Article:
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Friedreich's ataxia
ICD-10 G111
ICD-9 334.0
OMIM 229300
DiseasesDB 4980
MedlinePlus [1]
eMedicine neuro/139
MeSH {{{MeshNumber}}}

Friedreich's ataxia is an inherited disease that causes progressive damage to the nervous system resulting in symptoms ranging from gait disturbance and speech problems to heart disease.

Generally, ataxia is a symptom of coordination problems such as clumsy or awkward movements and unsteadiness and occurs in many different diseases and conditions. The ataxia of Friedreich's ataxia results from the degeneration of nerve tissue in the spinal cord, in particular sensory neurons essential (through connections with the cerebellum) for directing muscle movement of the arms and legs. The spinal cord becomes thinner and nerve cells lose some of their myelin sheath (the insular covering on some nerve cells that helps conduct nerve impulses).


The condition is named after the German physician Nicholaus Friedreich, who first described it in the 1860s.[1]


Friedreich's ataxia is the most prevalent inherited ataxia, affecting about 1 in 50,000 people in the United States. Males and females are affected equally. The estimated carrier prevalence is 1:110.

A 1984 Canadian study was able to trace 40 cases of classical Friedreich's disease from 14 French-Canadian kindreds previously thought to be unrelated to one common ancestral couple arriving in New France in 1634: Jean Guyon and Mathurine Robin.[2]

About 20 percent of people with Friedreich's ataxia develop carbohydrate intolerance and 10 percent develop diabetes mellitus.


Friedreich's ataxia has an autosomal recessive pattern of inheritance.

Friedreich's ataxia is an autosomal recessive congenital ataxia and is caused by a mutation in gene FXN (formerly known as X25[3]) that codes for frataxin, located on chromosome 9. This protein is essential for proper functioning of mitochondria (it has been shown to be connected with the removal of iron from the cytoplasm surrounding the mitochondria, and in the absence of frataxin, the iron builds up and causes free radical damage). Nerve and muscle cells appear to be particularly sensitive to the deleterious effects of this type of mitochondrial dysfunction.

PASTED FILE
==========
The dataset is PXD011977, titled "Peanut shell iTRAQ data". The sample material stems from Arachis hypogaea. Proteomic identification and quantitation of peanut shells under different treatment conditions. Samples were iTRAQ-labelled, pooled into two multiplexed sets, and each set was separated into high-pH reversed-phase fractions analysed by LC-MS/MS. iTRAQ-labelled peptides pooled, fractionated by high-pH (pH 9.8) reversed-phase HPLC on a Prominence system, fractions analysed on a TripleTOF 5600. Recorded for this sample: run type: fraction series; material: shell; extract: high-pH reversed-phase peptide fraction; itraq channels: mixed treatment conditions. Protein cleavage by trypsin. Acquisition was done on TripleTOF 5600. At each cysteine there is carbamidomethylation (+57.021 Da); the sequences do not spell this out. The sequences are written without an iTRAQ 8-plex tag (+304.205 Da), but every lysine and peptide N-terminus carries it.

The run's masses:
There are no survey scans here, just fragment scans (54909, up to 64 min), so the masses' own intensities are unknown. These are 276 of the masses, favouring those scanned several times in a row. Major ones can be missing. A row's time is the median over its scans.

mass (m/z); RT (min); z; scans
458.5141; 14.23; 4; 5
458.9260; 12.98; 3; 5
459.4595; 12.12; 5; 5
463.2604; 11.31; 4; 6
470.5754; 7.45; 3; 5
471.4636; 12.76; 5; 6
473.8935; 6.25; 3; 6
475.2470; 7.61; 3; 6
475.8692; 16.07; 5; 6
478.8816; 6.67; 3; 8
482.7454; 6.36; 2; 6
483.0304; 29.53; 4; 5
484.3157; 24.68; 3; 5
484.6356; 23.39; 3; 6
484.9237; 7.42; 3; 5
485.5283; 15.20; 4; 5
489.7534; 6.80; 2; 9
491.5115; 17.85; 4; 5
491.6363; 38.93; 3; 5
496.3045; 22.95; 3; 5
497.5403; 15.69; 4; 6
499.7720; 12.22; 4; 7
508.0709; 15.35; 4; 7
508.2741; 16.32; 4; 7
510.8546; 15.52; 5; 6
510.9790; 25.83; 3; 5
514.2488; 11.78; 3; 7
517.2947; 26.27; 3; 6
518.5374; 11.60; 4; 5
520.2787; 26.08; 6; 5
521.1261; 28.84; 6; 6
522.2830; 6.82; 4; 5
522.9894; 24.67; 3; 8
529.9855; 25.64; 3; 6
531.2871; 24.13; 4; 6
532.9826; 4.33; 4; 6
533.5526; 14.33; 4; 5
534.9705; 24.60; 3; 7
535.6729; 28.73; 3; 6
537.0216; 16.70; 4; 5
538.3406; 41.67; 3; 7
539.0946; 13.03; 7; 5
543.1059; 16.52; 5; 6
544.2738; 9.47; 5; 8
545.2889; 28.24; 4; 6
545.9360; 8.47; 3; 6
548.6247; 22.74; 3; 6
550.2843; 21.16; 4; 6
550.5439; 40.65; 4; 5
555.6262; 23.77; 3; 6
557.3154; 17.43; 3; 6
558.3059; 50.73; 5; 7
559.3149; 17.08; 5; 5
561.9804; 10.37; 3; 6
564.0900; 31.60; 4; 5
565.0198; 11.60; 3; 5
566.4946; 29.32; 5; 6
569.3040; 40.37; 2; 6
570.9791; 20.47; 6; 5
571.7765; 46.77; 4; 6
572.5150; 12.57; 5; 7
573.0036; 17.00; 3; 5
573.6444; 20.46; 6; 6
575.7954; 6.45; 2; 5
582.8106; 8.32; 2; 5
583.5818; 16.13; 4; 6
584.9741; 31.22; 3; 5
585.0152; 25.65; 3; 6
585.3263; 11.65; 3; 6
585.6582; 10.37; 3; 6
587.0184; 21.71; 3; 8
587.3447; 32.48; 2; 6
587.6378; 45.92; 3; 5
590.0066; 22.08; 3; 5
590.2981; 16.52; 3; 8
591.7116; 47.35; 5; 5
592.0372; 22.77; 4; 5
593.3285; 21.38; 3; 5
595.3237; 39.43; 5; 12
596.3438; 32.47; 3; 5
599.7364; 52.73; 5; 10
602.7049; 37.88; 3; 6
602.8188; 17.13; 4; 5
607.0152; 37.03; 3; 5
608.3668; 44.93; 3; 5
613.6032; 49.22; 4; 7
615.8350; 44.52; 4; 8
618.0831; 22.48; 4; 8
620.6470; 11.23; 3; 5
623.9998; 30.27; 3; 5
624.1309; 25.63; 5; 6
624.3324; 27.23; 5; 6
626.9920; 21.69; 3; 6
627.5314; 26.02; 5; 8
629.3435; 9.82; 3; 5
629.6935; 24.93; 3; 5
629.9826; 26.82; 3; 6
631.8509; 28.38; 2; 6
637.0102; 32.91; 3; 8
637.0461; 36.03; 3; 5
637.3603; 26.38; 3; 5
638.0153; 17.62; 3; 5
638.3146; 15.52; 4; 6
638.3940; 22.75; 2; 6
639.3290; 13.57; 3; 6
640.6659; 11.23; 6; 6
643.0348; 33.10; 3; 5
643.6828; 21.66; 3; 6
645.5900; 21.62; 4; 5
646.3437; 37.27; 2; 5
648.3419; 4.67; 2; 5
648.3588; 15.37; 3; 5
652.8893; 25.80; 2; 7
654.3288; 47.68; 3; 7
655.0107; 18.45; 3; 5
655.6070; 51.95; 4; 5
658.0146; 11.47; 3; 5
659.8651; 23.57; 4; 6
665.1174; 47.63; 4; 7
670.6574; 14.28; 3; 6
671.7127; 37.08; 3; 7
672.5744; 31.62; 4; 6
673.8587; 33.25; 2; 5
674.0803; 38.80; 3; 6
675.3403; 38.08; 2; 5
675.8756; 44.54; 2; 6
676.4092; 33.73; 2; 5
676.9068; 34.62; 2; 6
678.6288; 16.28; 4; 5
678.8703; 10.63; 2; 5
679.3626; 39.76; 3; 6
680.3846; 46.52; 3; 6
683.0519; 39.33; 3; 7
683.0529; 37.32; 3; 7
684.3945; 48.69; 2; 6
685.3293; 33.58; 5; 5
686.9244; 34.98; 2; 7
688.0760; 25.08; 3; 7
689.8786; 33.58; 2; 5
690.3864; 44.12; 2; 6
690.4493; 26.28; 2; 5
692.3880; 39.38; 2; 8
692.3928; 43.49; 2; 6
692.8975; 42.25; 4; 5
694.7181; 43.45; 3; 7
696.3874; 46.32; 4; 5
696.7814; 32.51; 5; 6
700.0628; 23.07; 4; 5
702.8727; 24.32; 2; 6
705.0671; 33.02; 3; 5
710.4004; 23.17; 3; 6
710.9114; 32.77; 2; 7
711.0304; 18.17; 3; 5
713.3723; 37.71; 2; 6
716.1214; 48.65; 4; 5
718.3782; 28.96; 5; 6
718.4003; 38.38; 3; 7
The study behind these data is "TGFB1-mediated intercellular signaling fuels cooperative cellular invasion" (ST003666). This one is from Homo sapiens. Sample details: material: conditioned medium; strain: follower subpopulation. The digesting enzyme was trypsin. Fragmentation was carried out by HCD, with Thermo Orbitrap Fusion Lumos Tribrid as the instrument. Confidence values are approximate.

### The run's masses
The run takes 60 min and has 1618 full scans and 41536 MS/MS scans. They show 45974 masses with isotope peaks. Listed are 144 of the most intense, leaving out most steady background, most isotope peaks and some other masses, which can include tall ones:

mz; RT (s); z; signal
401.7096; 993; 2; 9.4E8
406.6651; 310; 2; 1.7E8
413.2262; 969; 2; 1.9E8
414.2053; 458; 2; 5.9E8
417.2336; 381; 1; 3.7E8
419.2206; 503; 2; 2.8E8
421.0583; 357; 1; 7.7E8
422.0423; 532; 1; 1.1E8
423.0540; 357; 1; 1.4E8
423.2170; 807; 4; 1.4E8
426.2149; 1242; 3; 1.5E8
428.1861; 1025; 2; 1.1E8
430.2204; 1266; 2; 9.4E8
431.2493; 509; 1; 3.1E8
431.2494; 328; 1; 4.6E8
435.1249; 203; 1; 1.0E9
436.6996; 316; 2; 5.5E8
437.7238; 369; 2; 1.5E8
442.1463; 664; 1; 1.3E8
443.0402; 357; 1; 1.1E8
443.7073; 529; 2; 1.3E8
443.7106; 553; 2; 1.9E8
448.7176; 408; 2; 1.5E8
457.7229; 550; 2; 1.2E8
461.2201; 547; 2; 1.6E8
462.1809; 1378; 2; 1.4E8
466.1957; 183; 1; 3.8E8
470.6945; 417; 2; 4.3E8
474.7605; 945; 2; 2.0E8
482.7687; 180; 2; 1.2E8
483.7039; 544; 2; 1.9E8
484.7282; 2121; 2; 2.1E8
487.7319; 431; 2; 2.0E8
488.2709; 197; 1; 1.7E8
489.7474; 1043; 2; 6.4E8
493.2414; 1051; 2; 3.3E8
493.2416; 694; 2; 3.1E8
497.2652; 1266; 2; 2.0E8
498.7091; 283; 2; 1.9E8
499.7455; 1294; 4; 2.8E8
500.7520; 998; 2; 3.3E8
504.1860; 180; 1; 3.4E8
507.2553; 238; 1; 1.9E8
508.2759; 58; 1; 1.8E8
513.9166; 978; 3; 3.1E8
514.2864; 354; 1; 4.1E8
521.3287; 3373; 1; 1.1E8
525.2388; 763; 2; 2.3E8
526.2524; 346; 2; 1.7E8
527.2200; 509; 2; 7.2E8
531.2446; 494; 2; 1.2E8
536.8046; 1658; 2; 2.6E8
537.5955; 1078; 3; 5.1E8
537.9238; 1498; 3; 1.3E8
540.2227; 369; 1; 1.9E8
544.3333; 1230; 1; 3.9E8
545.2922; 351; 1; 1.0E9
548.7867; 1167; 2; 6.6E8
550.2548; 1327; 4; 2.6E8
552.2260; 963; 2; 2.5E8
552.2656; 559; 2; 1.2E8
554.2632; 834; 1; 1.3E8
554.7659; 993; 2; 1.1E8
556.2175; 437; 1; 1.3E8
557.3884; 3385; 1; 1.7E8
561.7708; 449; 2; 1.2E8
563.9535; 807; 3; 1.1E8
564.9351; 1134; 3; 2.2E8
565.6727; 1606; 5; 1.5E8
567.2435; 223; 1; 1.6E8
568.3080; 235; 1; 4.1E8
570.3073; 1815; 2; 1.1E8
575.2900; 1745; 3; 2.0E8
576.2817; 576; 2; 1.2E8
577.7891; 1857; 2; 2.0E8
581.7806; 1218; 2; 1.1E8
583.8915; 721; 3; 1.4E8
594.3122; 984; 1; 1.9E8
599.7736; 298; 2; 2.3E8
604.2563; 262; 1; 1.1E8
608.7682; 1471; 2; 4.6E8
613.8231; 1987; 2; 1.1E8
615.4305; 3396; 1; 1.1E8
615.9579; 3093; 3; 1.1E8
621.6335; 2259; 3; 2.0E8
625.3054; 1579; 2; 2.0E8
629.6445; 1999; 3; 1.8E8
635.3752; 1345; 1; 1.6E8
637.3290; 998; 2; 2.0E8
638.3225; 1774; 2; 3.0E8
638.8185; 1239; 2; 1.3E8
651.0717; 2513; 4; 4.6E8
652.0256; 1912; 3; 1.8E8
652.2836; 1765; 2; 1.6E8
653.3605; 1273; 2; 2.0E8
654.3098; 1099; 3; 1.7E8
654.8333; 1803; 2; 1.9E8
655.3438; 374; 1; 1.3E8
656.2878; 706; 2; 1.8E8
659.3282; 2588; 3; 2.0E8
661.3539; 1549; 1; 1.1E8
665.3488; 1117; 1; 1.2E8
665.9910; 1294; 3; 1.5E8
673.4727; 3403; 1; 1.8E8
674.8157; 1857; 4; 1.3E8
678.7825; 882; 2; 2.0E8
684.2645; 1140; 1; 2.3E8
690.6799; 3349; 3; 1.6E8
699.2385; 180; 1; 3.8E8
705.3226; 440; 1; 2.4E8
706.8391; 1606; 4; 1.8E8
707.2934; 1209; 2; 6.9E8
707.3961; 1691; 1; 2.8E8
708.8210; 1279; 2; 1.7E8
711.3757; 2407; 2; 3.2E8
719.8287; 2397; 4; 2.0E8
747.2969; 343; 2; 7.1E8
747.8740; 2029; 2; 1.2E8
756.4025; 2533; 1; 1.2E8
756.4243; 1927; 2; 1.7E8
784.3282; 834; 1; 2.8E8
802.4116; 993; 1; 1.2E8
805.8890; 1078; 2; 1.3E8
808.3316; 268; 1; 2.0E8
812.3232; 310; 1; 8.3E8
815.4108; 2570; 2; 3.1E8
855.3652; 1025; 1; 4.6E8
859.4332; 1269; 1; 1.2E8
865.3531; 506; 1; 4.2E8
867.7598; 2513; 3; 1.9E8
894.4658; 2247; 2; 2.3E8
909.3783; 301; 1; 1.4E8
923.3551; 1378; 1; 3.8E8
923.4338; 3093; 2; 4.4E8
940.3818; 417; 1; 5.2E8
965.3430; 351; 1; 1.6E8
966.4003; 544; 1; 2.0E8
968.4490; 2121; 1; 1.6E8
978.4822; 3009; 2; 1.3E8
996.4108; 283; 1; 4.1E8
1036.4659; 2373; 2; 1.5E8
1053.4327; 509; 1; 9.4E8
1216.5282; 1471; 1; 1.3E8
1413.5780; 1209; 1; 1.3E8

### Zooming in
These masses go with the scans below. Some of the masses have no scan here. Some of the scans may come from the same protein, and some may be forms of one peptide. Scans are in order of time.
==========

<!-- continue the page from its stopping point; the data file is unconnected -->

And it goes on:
The classic form of Friedreich's ataxia has been mapped to a gene on 9q13-q21 that affects production of the protein frataxin. In most cases, the mutant gene contains expanded GAA triplet repeats in the first intron; in a few pedigrees, point mutations have been detected. Because the defect is located on an intron (which is removed from the mRNA transcript between transcription and translation), this mutation does not result in the production of abnormal frataxin proteins. Instead, the mutation causes gene silencing (i.e., the mutation decreases the transcription of the gene) through induction of a heterochromatin structure in a manner similar to position-effect variegation.

Relationship to muscular dystrophy[]

Friedreich's ataxia and the muscular dystrophy family of neuromuscular diseases, though often compared, are different diseases. Muscular dystrophies are the result of muscle tissue degeneration and atrophy, whereas Friedreich's ataxia is the result of nerve degeneration caused by a trinucleotide repeat expansion mutation. Research on both disorders is supported by funding from the Muscular Dystrophy Association.